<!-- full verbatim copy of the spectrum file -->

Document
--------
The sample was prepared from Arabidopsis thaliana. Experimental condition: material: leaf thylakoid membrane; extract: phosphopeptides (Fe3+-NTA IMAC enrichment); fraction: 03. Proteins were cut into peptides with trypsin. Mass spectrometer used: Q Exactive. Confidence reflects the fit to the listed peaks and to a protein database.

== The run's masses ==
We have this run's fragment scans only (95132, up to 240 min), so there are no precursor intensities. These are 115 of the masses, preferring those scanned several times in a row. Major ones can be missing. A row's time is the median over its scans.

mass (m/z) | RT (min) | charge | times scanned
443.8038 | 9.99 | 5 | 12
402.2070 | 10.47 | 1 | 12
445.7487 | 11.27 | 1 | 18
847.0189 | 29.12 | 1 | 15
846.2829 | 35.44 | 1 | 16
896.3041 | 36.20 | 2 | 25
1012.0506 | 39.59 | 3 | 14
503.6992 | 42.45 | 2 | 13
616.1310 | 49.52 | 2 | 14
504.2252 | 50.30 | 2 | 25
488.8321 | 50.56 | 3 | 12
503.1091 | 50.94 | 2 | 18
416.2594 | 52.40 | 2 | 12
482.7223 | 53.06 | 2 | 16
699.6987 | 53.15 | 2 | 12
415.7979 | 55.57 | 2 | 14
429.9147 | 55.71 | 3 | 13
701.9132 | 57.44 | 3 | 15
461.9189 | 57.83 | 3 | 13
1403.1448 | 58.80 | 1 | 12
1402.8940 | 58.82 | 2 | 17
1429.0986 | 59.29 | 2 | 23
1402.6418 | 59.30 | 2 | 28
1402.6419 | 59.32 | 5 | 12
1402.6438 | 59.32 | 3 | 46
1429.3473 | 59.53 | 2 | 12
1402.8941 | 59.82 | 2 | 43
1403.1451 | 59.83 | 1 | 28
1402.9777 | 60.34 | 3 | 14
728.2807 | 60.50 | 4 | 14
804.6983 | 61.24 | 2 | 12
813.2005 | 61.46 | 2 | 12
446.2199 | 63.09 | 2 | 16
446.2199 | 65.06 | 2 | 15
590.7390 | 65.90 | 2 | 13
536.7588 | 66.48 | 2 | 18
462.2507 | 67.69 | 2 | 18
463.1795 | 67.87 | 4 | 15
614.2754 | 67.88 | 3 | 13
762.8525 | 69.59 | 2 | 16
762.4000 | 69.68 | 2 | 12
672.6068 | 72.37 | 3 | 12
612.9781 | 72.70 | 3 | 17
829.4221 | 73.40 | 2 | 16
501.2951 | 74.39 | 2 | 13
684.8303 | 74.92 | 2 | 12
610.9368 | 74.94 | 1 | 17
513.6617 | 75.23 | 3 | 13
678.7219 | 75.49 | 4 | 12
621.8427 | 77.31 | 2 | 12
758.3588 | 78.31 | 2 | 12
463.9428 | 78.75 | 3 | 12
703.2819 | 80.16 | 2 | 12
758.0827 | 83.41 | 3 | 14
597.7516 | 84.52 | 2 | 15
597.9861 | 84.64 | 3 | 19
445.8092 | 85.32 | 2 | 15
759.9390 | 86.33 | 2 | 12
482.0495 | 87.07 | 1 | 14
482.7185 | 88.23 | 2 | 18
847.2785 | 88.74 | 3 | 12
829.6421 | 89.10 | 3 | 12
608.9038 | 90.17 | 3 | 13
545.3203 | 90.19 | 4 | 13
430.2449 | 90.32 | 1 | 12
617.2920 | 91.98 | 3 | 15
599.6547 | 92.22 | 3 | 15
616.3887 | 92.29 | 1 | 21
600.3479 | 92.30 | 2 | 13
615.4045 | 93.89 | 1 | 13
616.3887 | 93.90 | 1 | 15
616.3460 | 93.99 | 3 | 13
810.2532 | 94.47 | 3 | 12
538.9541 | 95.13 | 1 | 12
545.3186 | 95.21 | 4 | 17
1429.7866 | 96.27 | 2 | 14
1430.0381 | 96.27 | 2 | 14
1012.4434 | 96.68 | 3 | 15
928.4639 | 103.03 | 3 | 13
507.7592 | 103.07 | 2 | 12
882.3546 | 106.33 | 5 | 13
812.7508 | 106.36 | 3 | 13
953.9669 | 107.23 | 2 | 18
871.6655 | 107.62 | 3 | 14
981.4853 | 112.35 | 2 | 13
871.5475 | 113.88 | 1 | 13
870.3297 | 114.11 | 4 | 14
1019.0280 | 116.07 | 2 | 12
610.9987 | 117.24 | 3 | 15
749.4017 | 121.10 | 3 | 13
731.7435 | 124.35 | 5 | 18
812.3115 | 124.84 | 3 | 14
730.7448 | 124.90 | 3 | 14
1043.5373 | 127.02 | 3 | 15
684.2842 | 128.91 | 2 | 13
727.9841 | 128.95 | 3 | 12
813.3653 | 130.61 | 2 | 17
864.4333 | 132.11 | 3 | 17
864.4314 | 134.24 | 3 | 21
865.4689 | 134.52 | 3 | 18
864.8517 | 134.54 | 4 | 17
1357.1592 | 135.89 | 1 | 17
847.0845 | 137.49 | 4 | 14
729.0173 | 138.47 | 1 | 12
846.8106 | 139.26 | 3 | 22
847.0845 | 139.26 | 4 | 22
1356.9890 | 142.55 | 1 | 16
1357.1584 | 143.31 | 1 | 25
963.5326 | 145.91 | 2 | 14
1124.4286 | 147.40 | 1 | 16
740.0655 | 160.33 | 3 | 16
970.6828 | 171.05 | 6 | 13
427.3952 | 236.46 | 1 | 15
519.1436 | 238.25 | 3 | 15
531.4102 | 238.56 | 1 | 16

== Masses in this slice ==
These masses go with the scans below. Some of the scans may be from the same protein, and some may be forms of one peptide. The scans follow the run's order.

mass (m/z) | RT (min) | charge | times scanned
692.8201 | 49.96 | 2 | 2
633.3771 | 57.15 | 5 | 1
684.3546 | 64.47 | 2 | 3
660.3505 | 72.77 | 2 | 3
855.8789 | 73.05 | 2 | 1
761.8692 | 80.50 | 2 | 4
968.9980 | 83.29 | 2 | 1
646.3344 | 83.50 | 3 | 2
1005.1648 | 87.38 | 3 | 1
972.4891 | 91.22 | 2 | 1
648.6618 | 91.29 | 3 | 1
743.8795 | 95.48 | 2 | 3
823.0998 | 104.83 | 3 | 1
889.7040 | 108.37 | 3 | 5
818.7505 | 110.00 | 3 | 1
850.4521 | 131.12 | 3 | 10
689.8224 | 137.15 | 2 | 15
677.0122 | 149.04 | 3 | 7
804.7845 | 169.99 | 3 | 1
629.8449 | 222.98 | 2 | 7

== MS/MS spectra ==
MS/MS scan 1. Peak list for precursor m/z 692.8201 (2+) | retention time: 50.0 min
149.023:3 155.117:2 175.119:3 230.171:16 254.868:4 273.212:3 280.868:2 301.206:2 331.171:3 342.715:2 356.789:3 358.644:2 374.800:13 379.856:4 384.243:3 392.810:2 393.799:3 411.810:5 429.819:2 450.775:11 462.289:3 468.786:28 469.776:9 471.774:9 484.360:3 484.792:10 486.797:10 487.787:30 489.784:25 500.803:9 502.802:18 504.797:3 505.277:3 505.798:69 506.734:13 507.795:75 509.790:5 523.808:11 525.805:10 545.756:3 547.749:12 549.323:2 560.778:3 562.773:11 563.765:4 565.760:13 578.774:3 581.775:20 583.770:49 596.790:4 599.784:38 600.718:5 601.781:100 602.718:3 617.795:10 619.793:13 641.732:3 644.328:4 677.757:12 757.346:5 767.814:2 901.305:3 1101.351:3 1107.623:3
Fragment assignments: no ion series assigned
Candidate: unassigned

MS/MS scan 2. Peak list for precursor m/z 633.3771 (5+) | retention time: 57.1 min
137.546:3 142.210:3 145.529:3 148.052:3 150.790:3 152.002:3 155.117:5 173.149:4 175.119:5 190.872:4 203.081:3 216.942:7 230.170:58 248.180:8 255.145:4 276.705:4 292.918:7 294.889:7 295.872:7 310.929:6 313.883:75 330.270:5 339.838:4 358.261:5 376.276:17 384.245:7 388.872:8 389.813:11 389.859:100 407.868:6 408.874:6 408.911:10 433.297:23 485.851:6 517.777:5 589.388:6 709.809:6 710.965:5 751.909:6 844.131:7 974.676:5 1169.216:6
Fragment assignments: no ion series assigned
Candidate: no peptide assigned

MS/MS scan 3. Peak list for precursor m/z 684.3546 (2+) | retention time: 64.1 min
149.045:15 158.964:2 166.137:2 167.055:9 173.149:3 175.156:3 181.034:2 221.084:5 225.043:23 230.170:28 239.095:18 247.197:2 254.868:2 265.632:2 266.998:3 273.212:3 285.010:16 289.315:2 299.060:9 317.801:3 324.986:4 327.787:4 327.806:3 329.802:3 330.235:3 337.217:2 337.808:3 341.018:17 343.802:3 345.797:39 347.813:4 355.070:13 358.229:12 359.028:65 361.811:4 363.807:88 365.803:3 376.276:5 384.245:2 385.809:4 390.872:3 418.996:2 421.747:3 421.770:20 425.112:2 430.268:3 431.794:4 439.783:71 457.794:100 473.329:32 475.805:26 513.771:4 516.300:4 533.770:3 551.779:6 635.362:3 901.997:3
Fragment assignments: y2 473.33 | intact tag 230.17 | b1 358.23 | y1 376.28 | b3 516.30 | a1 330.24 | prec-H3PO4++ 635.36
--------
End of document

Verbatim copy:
The sample was prepared from Arabidopsis thaliana. Experimental condition: material: leaf thylakoid membrane; extract: phosphopeptides (Fe3+-NTA IMAC enrichment); fraction: 03. Proteins were cut into peptides with trypsin. Mass spectrometer used: Q Exactive. Confidence reflects the fit to the listed peaks and to a protein database.

== The run's masses ==
We have this run's fragment scans only (95132, up to 240 min), so there are no precursor intensities. These are 115 of the masses, preferring those scanned several times in a row. Major ones can be missing. A row's time is the median over its scans.

mass (m/z) | RT (min) | charge | times scanned
443.8038 | 9.99 | 5 | 12
402.2070 | 10.47 | 1 | 12
445.7487 | 11.27 | 1 | 18
847.0189 | 29.12 | 1 | 15
846.2829 | 35.44 | 1 | 16
896.3041 | 36.20 | 2 | 25
1012.0506 | 39.59 | 3 | 14
503.6992 | 42.45 | 2 | 13
616.1310 | 49.52 | 2 | 14
504.2252 | 50.30 | 2 | 25
488.8321 | 50.56 | 3 | 12
503.1091 | 50.94 | 2 | 18
416.2594 | 52.40 | 2 | 12
482.7223 | 53.06 | 2 | 16
699.6987 | 53.15 | 2 | 12
415.7979 | 55.57 | 2 | 14
429.9147 | 55.71 | 3 | 13
701.9132 | 57.44 | 3 | 15
461.9189 | 57.83 | 3 | 13
1403.1448 | 58.80 | 1 | 12
1402.8940 | 58.82 | 2 | 17
1429.0986 | 59.29 | 2 | 23
1402.6418 | 59.30 | 2 | 28
1402.6419 | 59.32 | 5 | 12
1402.6438 | 59.32 | 3 | 46
1429.3473 | 59.53 | 2 | 12
1402.8941 | 59.82 | 2 | 43
1403.1451 | 59.83 | 1 | 28
1402.9777 | 60.34 | 3 | 14
728.2807 | 60.50 | 4 | 14
804.6983 | 61.24 | 2 | 12
813.2005 | 61.46 | 2 | 12
446.2199 | 63.09 | 2 | 16
446.2199 | 65.06 | 2 | 15
590.7390 | 65.90 | 2 | 13
536.7588 | 66.48 | 2 | 18
462.2507 | 67.69 | 2 | 18
463.1795 | 67.87 | 4 | 15
614.2754 | 67.88 | 3 | 13
762.8525 | 69.59 | 2 | 16
762.4000 | 69.68 | 2 | 12
672.6068 | 72.37 | 3 | 12
612.9781 | 72.70 | 3 | 17
829.4221 | 73.40 | 2 | 16
501.2951 | 74.39 | 2 | 13
684.8303 | 74.92 | 2 | 12
610.9368 | 74.94 | 1 | 17
513.6617 | 75.23 | 3 | 13
678.7219 | 75.49 | 4 | 12
621.8427 | 77.31 | 2 | 12
758.3588 | 78.31 | 2 | 12
463.9428 | 78.75 | 3 | 12
703.2819 | 80.16 | 2 | 12
758.0827 | 83.41 | 3 | 14
597.7516 | 84.52 | 2 | 15
597.9861 | 84.64 | 3 | 19
445.8092 | 85.32 | 2 | 15
759.9390 | 86.33 | 2 | 12
482.0495 | 87.07 | 1 | 14
482.7185 | 88.23 | 2 | 18
847.2785 | 88.74 | 3 | 12
829.6421 | 89.10 | 3 | 12
608.9038 | 90.17 | 3 | 13
545.3203 | 90.19 | 4 | 13
430.2449 | 90.32 | 1 | 12
617.2920 | 91.98 | 3 | 15
599.6547 | 92.22 | 3 | 15
616.3887 | 92.29 | 1 | 21
600.3479 | 92.30 | 2 | 13
615.4045 | 93.89 | 1 | 13
616.3887 | 93.90 | 1 | 15
616.3460 | 93.99 | 3 | 13
810.2532 | 94.47 | 3 | 12
538.9541 | 95.13 | 1 | 12
545.3186 | 95.21 | 4 | 17
1429.7866 | 96.27 | 2 | 14
1430.0381 | 96.27 | 2 | 14
1012.4434 | 96.68 | 3 | 15
928.4639 | 103.03 | 3 | 13
507.7592 | 103.07 | 2 | 12
882.3546 | 106.33 | 5 | 13
812.7508 | 106.36 | 3 | 13
953.9669 | 107.23 | 2 | 18
871.6655 | 107.62 | 3 | 14
981.4853 | 112.35 | 2 | 13
871.5475 | 113.88 | 1 | 13
870.3297 | 114.11 | 4 | 14
1019.0280 | 116.07 | 2 | 12
610.9987 | 117.24 | 3 | 15
749.4017 | 121.10 | 3 | 13
731.7435 | 124.35 | 5 | 18
812.3115 | 124.84 | 3 | 14
730.7448 | 124.90 | 3 | 14
1043.5373 | 127.02 | 3 | 15
684.2842 | 128.91 | 2 | 13
727.9841 | 128.95 | 3 | 12
813.3653 | 130.61 | 2 | 17
864.4333 | 132.11 | 3 | 17
864.4314 | 134.24 | 3 | 21
865.4689 | 134.52 | 3 | 18
864.8517 | 134.54 | 4 | 17
1357.1592 | 135.89 | 1 | 17
847.0845 | 137.49 | 4 | 14
729.0173 | 138.47 | 1 | 12
846.8106 | 139.26 | 3 | 22
847.0845 | 139.26 | 4 | 22
1356.9890 | 142.55 | 1 | 16
1357.1584 | 143.31 | 1 | 25
963.5326 | 145.91 | 2 | 14
1124.4286 | 147.40 | 1 | 16
740.0655 | 160.33 | 3 | 16
970.6828 | 171.05 | 6 | 13
427.3952 | 236.46 | 1 | 15
519.1436 | 238.25 | 3 | 15
531.4102 | 238.56 | 1 | 16

== Masses in this slice ==
These masses go with the scans below. Some of the scans may be from the same protein, and some may be forms of one peptide. The scans follow the run's order.

mass (m/z) | RT (min) | charge | times scanned
692.8201 | 49.96 | 2 | 2
633.3771 | 57.15 | 5 | 1
684.3546 | 64.47 | 2 | 3
660.3505 | 72.77 | 2 | 3
855.8789 | 73.05 | 2 | 1
761.8692 | 80.50 | 2 | 4
968.9980 | 83.29 | 2 | 1
646.3344 | 83.50 | 3 | 2
1005.1648 | 87.38 | 3 | 1
972.4891 | 91.22 | 2 | 1
648.6618 | 91.29 | 3 | 1
743.8795 | 95.48 | 2 | 3
823.0998 | 104.83 | 3 | 1
889.7040 | 108.37 | 3 | 5
818.7505 | 110.00 | 3 | 1
850.4521 | 131.12 | 3 | 10
689.8224 | 137.15 | 2 | 15
677.0122 | 149.04 | 3 | 7
804.7845 | 169.99 | 3 | 1
629.8449 | 222.98 | 2 | 7

== MS/MS spectra ==
MS/MS scan 1. Peak list for precursor m/z 692.8201 (2+) | retention time: 50.0 min
149.023:3 155.117:2 175.119:3 230.171:16 254.868:4 273.212:3 280.868:2 301.206:2 331.171:3 342.715:2 356.789:3 358.644:2 374.800:13 379.856:4 384.243:3 392.810:2 393.799:3 411.810:5 429.819:2 450.775:11 462.289:3 468.786:28 469.776:9 471.774:9 484.360:3 484.792:10 486.797:10 487.787:30 489.784:25 500.803:9 502.802:18 504.797:3 505.277:3 505.798:69 506.734:13 507.795:75 509.790:5 523.808:11 525.805:10 545.756:3 547.749:12 549.323:2 560.778:3 562.773:11 563.765:4 565.760:13 578.774:3 581.775:20 583.770:49 596.790:4 599.784:38 600.718:5 601.781:100 602.718:3 617.795:10 619.793:13 641.732:3 644.328:4 677.757:12 757.346:5 767.814:2 901.305:3 1101.351:3 1107.623:3
Fragment assignments: no ion series assigned
Candidate: unassigned

MS/MS scan 2. Peak list for precursor m/z 633.3771 (5+) | retention time: 57.1 min
137.546:3 142.210:3 145.529:3 148.052:3 150.790:3 152.002:3 155.117:5 173.149:4 175.119:5 190.872:4 203.081:3 216.942:7 230.170:58 248.180:8 255.145:4 276.705:4 292.918:7 294.889:7 295.872:7 310.929:6 313.883:75 330.270:5 339.838:4 358.261:5 376.276:17 384.245:7 388.872:8 389.813:11 389.859:100 407.868:6 408.874:6 408.911:10 433.297:23 485.851:6 517.777:5 589.388:6 709.809:6 710.965:5 751.909:6 844.131:7 974.676:5 1169.216:6
Fragment assignments: no ion series assigned
Candidate: no peptide assigned

MS/MS scan 3. Peak list for precursor m/z 684.3546 (2+) | retention time: 64.1 min
149.045:15 158.964:2 166.137:2 167.055:9 173.149:3 175.156:3 181.034:2 221.084:5 225.043:23 230.170:28 239.095:18 247.197:2 254.868:2 265.632:2 266.998:3 273.212:3 285.010:16 289.315:2 299.060:9 317.801:3 324.986:4 327.787:4 327.806:3 329.802:3 330.235:3 337.217:2 337.808:3 341.018:17 343.802:3 345.797:39 347.813:4 355.070:13 358.229:12 359.028:65 361.811:4 363.807:88 365.803:3 376.276:5 384.245:2 385.809:4 390.872:3 418.996:2 421.747:3 421.770:20 425.112:2 430.268:3 431.794:4 439.783:71 457.794:100 473.329:32 475.805:26 513.771:4 516.300:4 533.770:3 551.779:6 635.362:3 901.997:3
Fragment assignments: y2 473.33 | intact tag 230.17 | b1 358.23 | y1 376.28 | b3 516.30 | a1 330.24 | prec-H3PO4++ 635.36